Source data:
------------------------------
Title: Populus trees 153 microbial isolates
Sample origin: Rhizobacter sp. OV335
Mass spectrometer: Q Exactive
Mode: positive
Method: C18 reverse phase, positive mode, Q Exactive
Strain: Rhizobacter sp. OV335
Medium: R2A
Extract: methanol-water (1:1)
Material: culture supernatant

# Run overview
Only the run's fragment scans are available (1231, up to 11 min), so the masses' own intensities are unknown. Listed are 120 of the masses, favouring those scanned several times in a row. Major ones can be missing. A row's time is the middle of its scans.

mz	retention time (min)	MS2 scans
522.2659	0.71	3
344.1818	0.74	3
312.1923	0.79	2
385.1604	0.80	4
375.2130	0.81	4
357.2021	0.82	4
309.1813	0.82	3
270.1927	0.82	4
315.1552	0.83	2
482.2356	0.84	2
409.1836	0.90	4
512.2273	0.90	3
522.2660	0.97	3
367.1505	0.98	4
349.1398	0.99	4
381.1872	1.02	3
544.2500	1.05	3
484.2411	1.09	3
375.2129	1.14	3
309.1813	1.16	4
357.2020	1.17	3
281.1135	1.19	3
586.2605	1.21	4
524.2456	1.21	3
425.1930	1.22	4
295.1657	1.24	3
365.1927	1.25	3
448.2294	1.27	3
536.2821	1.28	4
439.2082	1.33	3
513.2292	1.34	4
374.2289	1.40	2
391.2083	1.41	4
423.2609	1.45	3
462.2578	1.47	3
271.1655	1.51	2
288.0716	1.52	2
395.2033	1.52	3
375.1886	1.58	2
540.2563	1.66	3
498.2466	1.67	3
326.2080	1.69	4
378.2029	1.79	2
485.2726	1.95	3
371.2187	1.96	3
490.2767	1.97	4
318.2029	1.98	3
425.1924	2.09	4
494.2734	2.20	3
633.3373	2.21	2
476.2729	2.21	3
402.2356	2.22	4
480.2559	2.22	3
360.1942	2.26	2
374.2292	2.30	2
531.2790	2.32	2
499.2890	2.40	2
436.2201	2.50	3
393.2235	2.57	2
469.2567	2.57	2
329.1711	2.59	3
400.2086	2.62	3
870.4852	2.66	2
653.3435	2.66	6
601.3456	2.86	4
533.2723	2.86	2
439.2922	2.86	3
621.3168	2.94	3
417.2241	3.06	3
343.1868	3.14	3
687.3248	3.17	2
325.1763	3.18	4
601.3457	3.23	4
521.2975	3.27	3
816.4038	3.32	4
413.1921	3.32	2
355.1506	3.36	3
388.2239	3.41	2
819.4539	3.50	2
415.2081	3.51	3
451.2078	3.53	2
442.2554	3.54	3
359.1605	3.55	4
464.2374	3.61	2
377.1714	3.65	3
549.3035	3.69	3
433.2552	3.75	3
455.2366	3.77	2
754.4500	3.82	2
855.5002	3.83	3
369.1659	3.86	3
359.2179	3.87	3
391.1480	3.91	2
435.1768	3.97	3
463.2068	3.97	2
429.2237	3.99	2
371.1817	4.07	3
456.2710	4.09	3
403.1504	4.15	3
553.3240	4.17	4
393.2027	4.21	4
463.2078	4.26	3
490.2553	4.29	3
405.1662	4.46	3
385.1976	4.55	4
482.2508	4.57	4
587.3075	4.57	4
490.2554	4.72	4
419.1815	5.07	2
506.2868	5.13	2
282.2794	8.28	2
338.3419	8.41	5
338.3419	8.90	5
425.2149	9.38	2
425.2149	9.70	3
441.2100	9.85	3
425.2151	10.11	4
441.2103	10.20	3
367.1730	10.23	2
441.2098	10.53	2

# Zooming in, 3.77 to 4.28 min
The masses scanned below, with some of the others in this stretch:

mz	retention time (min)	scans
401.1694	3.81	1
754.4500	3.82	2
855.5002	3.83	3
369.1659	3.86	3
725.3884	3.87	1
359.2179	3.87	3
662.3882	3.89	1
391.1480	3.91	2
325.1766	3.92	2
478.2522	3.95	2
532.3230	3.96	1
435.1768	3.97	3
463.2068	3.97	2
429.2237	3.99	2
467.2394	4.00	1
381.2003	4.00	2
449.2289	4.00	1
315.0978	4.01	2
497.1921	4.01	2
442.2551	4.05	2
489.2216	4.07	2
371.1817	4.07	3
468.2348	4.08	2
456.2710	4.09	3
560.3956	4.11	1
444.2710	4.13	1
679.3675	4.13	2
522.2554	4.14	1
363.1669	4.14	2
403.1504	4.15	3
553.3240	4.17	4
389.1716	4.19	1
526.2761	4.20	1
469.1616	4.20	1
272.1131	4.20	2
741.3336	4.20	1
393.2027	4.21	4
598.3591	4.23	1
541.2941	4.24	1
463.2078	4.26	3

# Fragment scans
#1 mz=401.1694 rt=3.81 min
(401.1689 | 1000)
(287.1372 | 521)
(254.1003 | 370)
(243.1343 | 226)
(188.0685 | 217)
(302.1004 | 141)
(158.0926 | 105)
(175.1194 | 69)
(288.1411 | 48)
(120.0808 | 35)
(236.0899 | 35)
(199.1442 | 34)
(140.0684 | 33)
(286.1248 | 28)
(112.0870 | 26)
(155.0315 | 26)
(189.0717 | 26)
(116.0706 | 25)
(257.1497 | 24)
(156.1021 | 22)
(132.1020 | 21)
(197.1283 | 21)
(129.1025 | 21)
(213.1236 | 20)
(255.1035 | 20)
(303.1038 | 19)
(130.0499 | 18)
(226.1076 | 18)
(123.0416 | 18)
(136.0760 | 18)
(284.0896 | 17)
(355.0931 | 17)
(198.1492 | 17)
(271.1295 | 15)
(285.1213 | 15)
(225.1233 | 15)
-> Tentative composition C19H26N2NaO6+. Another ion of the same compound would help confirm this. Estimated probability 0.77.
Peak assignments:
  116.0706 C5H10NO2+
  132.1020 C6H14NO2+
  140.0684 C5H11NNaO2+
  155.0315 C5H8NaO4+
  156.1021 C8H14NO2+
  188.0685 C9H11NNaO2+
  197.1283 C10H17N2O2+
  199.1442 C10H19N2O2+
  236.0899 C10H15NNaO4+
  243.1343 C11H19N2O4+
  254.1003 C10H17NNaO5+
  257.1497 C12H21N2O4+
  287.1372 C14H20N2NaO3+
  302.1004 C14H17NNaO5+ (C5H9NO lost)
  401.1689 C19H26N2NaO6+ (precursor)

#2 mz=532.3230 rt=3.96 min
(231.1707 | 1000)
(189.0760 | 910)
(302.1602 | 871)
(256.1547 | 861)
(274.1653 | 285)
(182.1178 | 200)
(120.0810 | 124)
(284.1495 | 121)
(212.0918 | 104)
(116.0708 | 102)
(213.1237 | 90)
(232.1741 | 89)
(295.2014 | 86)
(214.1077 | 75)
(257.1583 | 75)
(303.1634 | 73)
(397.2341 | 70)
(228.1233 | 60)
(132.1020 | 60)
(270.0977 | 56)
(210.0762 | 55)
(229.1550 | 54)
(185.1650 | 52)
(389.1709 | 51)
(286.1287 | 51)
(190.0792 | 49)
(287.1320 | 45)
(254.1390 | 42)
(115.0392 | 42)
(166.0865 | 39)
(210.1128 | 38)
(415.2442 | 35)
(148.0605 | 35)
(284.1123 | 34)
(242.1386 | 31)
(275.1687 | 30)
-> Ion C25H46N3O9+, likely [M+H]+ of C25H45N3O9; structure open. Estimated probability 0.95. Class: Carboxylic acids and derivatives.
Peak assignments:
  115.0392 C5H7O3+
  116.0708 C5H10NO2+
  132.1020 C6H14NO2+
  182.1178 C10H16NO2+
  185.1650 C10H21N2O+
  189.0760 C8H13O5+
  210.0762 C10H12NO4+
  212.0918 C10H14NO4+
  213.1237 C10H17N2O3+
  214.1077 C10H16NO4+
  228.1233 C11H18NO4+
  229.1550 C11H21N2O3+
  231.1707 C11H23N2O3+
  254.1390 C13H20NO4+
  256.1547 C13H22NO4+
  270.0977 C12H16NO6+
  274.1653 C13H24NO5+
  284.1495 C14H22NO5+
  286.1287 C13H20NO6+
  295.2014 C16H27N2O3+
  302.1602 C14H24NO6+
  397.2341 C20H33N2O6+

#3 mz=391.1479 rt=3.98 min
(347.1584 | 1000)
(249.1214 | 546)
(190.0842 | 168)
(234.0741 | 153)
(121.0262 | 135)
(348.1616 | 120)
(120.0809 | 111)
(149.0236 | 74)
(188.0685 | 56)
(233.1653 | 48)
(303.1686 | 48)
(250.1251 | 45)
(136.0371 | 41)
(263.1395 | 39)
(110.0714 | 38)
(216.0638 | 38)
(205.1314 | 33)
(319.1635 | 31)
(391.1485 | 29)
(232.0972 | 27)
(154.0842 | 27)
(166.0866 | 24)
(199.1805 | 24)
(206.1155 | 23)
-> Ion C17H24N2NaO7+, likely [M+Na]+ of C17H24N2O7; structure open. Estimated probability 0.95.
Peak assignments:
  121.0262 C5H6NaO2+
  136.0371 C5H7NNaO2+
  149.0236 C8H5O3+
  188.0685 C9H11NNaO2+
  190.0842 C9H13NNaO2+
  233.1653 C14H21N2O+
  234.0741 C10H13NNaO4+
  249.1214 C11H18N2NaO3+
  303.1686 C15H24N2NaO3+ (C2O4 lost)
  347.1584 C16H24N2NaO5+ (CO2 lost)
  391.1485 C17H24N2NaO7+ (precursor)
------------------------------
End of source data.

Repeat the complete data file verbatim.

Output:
Title: Populus trees 153 microbial isolates
Sample origin: Rhizobacter sp. OV335
Mass spectrometer: Q Exactive
Mode: positive
Method: C18 reverse phase, positive mode, Q Exactive
Strain: Rhizobacter sp. OV335
Medium: R2A
Extract: methanol-water (1:1)
Material: culture supernatant

# Run overview
Only the run's fragment scans are available (1231, up to 11 min), so the masses' own intensities are unknown. Listed are 120 of the masses, favouring those scanned several times in a row. Major ones can be missing. A row's time is the middle of its scans.

mz	retention time (min)	MS2 scans
522.2659	0.71	3
344.1818	0.74	3
312.1923	0.79	2
385.1604	0.80	4
375.2130	0.81	4
357.2021	0.82	4
309.1813	0.82	3
270.1927	0.82	4
315.1552	0.83	2
482.2356	0.84	2
409.1836	0.90	4
512.2273	0.90	3
522.2660	0.97	3
367.1505	0.98	4
349.1398	0.99	4
381.1872	1.02	3
544.2500	1.05	3
484.2411	1.09	3
375.2129	1.14	3
309.1813	1.16	4
357.2020	1.17	3
281.1135	1.19	3
586.2605	1.21	4
524.2456	1.21	3
425.1930	1.22	4
295.1657	1.24	3
365.1927	1.25	3
448.2294	1.27	3
536.2821	1.28	4
439.2082	1.33	3
513.2292	1.34	4
374.2289	1.40	2
391.2083	1.41	4
423.2609	1.45	3
462.2578	1.47	3
271.1655	1.51	2
288.0716	1.52	2
395.2033	1.52	3
375.1886	1.58	2
540.2563	1.66	3
498.2466	1.67	3
326.2080	1.69	4
378.2029	1.79	2
485.2726	1.95	3
371.2187	1.96	3
490.2767	1.97	4
318.2029	1.98	3
425.1924	2.09	4
494.2734	2.20	3
633.3373	2.21	2
476.2729	2.21	3
402.2356	2.22	4
480.2559	2.22	3
360.1942	2.26	2
374.2292	2.30	2
531.2790	2.32	2
499.2890	2.40	2
436.2201	2.50	3
393.2235	2.57	2
469.2567	2.57	2
329.1711	2.59	3
400.2086	2.62	3
870.4852	2.66	2
653.3435	2.66	6
601.3456	2.86	4
533.2723	2.86	2
439.2922	2.86	3
621.3168	2.94	3
417.2241	3.06	3
343.1868	3.14	3
687.3248	3.17	2
325.1763	3.18	4
601.3457	3.23	4
521.2975	3.27	3
816.4038	3.32	4
413.1921	3.32	2
355.1506	3.36	3
388.2239	3.41	2
819.4539	3.50	2
415.2081	3.51	3
451.2078	3.53	2
442.2554	3.54	3
359.1605	3.55	4
464.2374	3.61	2
377.1714	3.65	3
549.3035	3.69	3
433.2552	3.75	3
455.2366	3.77	2
754.4500	3.82	2
855.5002	3.83	3
369.1659	3.86	3
359.2179	3.87	3
391.1480	3.91	2
435.1768	3.97	3
463.2068	3.97	2
429.2237	3.99	2
371.1817	4.07	3
456.2710	4.09	3
403.1504	4.15	3
553.3240	4.17	4
393.2027	4.21	4
463.2078	4.26	3
490.2553	4.29	3
405.1662	4.46	3
385.1976	4.55	4
482.2508	4.57	4
587.3075	4.57	4
490.2554	4.72	4
419.1815	5.07	2
506.2868	5.13	2
282.2794	8.28	2
338.3419	8.41	5
338.3419	8.90	5
425.2149	9.38	2
425.2149	9.70	3
441.2100	9.85	3
425.2151	10.11	4
441.2103	10.20	3
367.1730	10.23	2
441.2098	10.53	2

# Zooming in, 3.77 to 4.28 min
The masses scanned below, with some of the others in this stretch:

mz	retention time (min)	scans
401.1694	3.81	1
754.4500	3.82	2
855.5002	3.83	3
369.1659	3.86	3
725.3884	3.87	1
359.2179	3.87	3
662.3882	3.89	1
391.1480	3.91	2
325.1766	3.92	2
478.2522	3.95	2
532.3230	3.96	1
435.1768	3.97	3
463.2068	3.97	2
429.2237	3.99	2
467.2394	4.00	1
381.2003	4.00	2
449.2289	4.00	1
315.0978	4.01	2
497.1921	4.01	2
442.2551	4.05	2
489.2216	4.07	2
371.1817	4.07	3
468.2348	4.08	2
456.2710	4.09	3
560.3956	4.11	1
444.2710	4.13	1
679.3675	4.13	2
522.2554	4.14	1
363.1669	4.14	2
403.1504	4.15	3
553.3240	4.17	4
389.1716	4.19	1
526.2761	4.20	1
469.1616	4.20	1
272.1131	4.20	2
741.3336	4.20	1
393.2027	4.21	4
598.3591	4.23	1
541.2941	4.24	1
463.2078	4.26	3

# Fragment scans
#1 mz=401.1694 rt=3.81 min
(401.1689 | 1000)
(287.1372 | 521)
(254.1003 | 370)
(243.1343 | 226)
(188.0685 | 217)
(302.1004 | 141)
(158.0926 | 105)
(175.1194 | 69)
(288.1411 | 48)
(120.0808 | 35)
(236.0899 | 35)
(199.1442 | 34)
(140.0684 | 33)
(286.1248 | 28)
(112.0870 | 26)
(155.0315 | 26)
(189.0717 | 26)
(116.0706 | 25)
(257.1497 | 24)
(156.1021 | 22)
(132.1020 | 21)
(197.1283 | 21)
(129.1025 | 21)
(213.1236 | 20)
(255.1035 | 20)
(303.1038 | 19)
(130.0499 | 18)
(226.1076 | 18)
(123.0416 | 18)
(136.0760 | 18)
(284.0896 | 17)
(355.0931 | 17)
(198.1492 | 17)
(271.1295 | 15)
(285.1213 | 15)
(225.1233 | 15)
-> Tentative composition C19H26N2NaO6+. Another ion of the same compound would help confirm this. Estimated probability 0.77.
Peak assignments:
  116.0706 C5H10NO2+
  132.1020 C6H14NO2+
  140.0684 C5H11NNaO2+
  155.0315 C5H8NaO4+
  156.1021 C8H14NO2+
  188.0685 C9H11NNaO2+
  197.1283 C10H17N2O2+
  199.1442 C10H19N2O2+
  236.0899 C10H15NNaO4+
  243.1343 C11H19N2O4+
  254.1003 C10H17NNaO5+
  257.1497 C12H21N2O4+
  287.1372 C14H20N2NaO3+
  302.1004 C14H17NNaO5+ (C5H9NO lost)
  401.1689 C19H26N2NaO6+ (precursor)

#2 mz=532.3230 rt=3.96 min
(231.1707 | 1000)
(189.0760 | 910)
(302.1602 | 871)
(256.1547 | 861)
(274.1653 | 285)
(182.1178 | 200)
(120.0810 | 124)
(284.1495 | 121)
(212.0918 | 104)
(116.0708 | 102)
(213.1237 | 90)
(232.1741 | 89)
(295.2014 | 86)
(214.1077 | 75)
(257.1583 | 75)
(303.1634 | 73)
(397.2341 | 70)
(228.1233 | 60)
(132.1020 | 60)
(270.0977 | 56)
(210.0762 | 55)
(229.1550 | 54)
(185.1650 | 52)
(389.1709 | 51)
(286.1287 | 51)
(190.0792 | 49)
(287.1320 | 45)
(254.1390 | 42)
(115.0392 | 42)
(166.0865 | 39)
(210.1128 | 38)
(415.2442 | 35)
(148.0605 | 35)
(284.1123 | 34)
(242.1386 | 31)
(275.1687 | 30)
-> Ion C25H46N3O9+, likely [M+H]+ of C25H45N3O9; structure open. Estimated probability 0.95. Class: Carboxylic acids and derivatives.
Peak assignments:
  115.0392 C5H7O3+
  116.0708 C5H10NO2+
  132.1020 C6H14NO2+
  182.1178 C10H16NO2+
  185.1650 C10H21N2O+
  189.0760 C8H13O5+
  210.0762 C10H12NO4+
  212.0918 C10H14NO4+
  213.1237 C10H17N2O3+
  214.1077 C10H16NO4+
  228.1233 C11H18NO4+
  229.1550 C11H21N2O3+
  231.1707 C11H23N2O3+
  254.1390 C13H20NO4+
  256.1547 C13H22NO4+
  270.0977 C12H16NO6+
  274.1653 C13H24NO5+
  284.1495 C14H22NO5+
  286.1287 C13H20NO6+
  295.2014 C16H27N2O3+
  302.1602 C14H24NO6+
  397.2341 C20H33N2O6+

#3 mz=391.1479 rt=3.98 min
(347.1584 | 1000)
(249.1214 | 546)
(190.0842 | 168)
(234.0741 | 153)
(121.0262 | 135)
(348.1616 | 120)
(120.0809 | 111)
(149.0236 | 74)
(188.0685 | 56)
(233.1653 | 48)
(303.1686 | 48)
(250.1251 | 45)
(136.0371 | 41)
(263.1395 | 39)
(110.0714 | 38)
(216.0638 | 38)
(205.1314 | 33)
(319.1635 | 31)
(391.1485 | 29)
(232.0972 | 27)
(154.0842 | 27)
(166.0866 | 24)
(199.1805 | 24)
(206.1155 | 23)
-> Ion C17H24N2NaO7+, likely [M+Na]+ of C17H24N2O7; structure open. Estimated probability 0.95.
Peak assignments:
  121.0262 C5H6NaO2+
  136.0371 C5H7NNaO2+
  149.0236 C8H5O3+
  188.0685 C9H11NNaO2+
  190.0842 C9H13NNaO2+
  233.1653 C14H21N2O+
  234.0741 C10H13NNaO4+
  249.1214 C11H18N2NaO3+
  303.1686 C15H24N2NaO3+ (C2O4 lost)
  347.1584 C16H24N2NaO5+ (CO2 lost)
  391.1485 C17H24N2NaO7+ (precursor)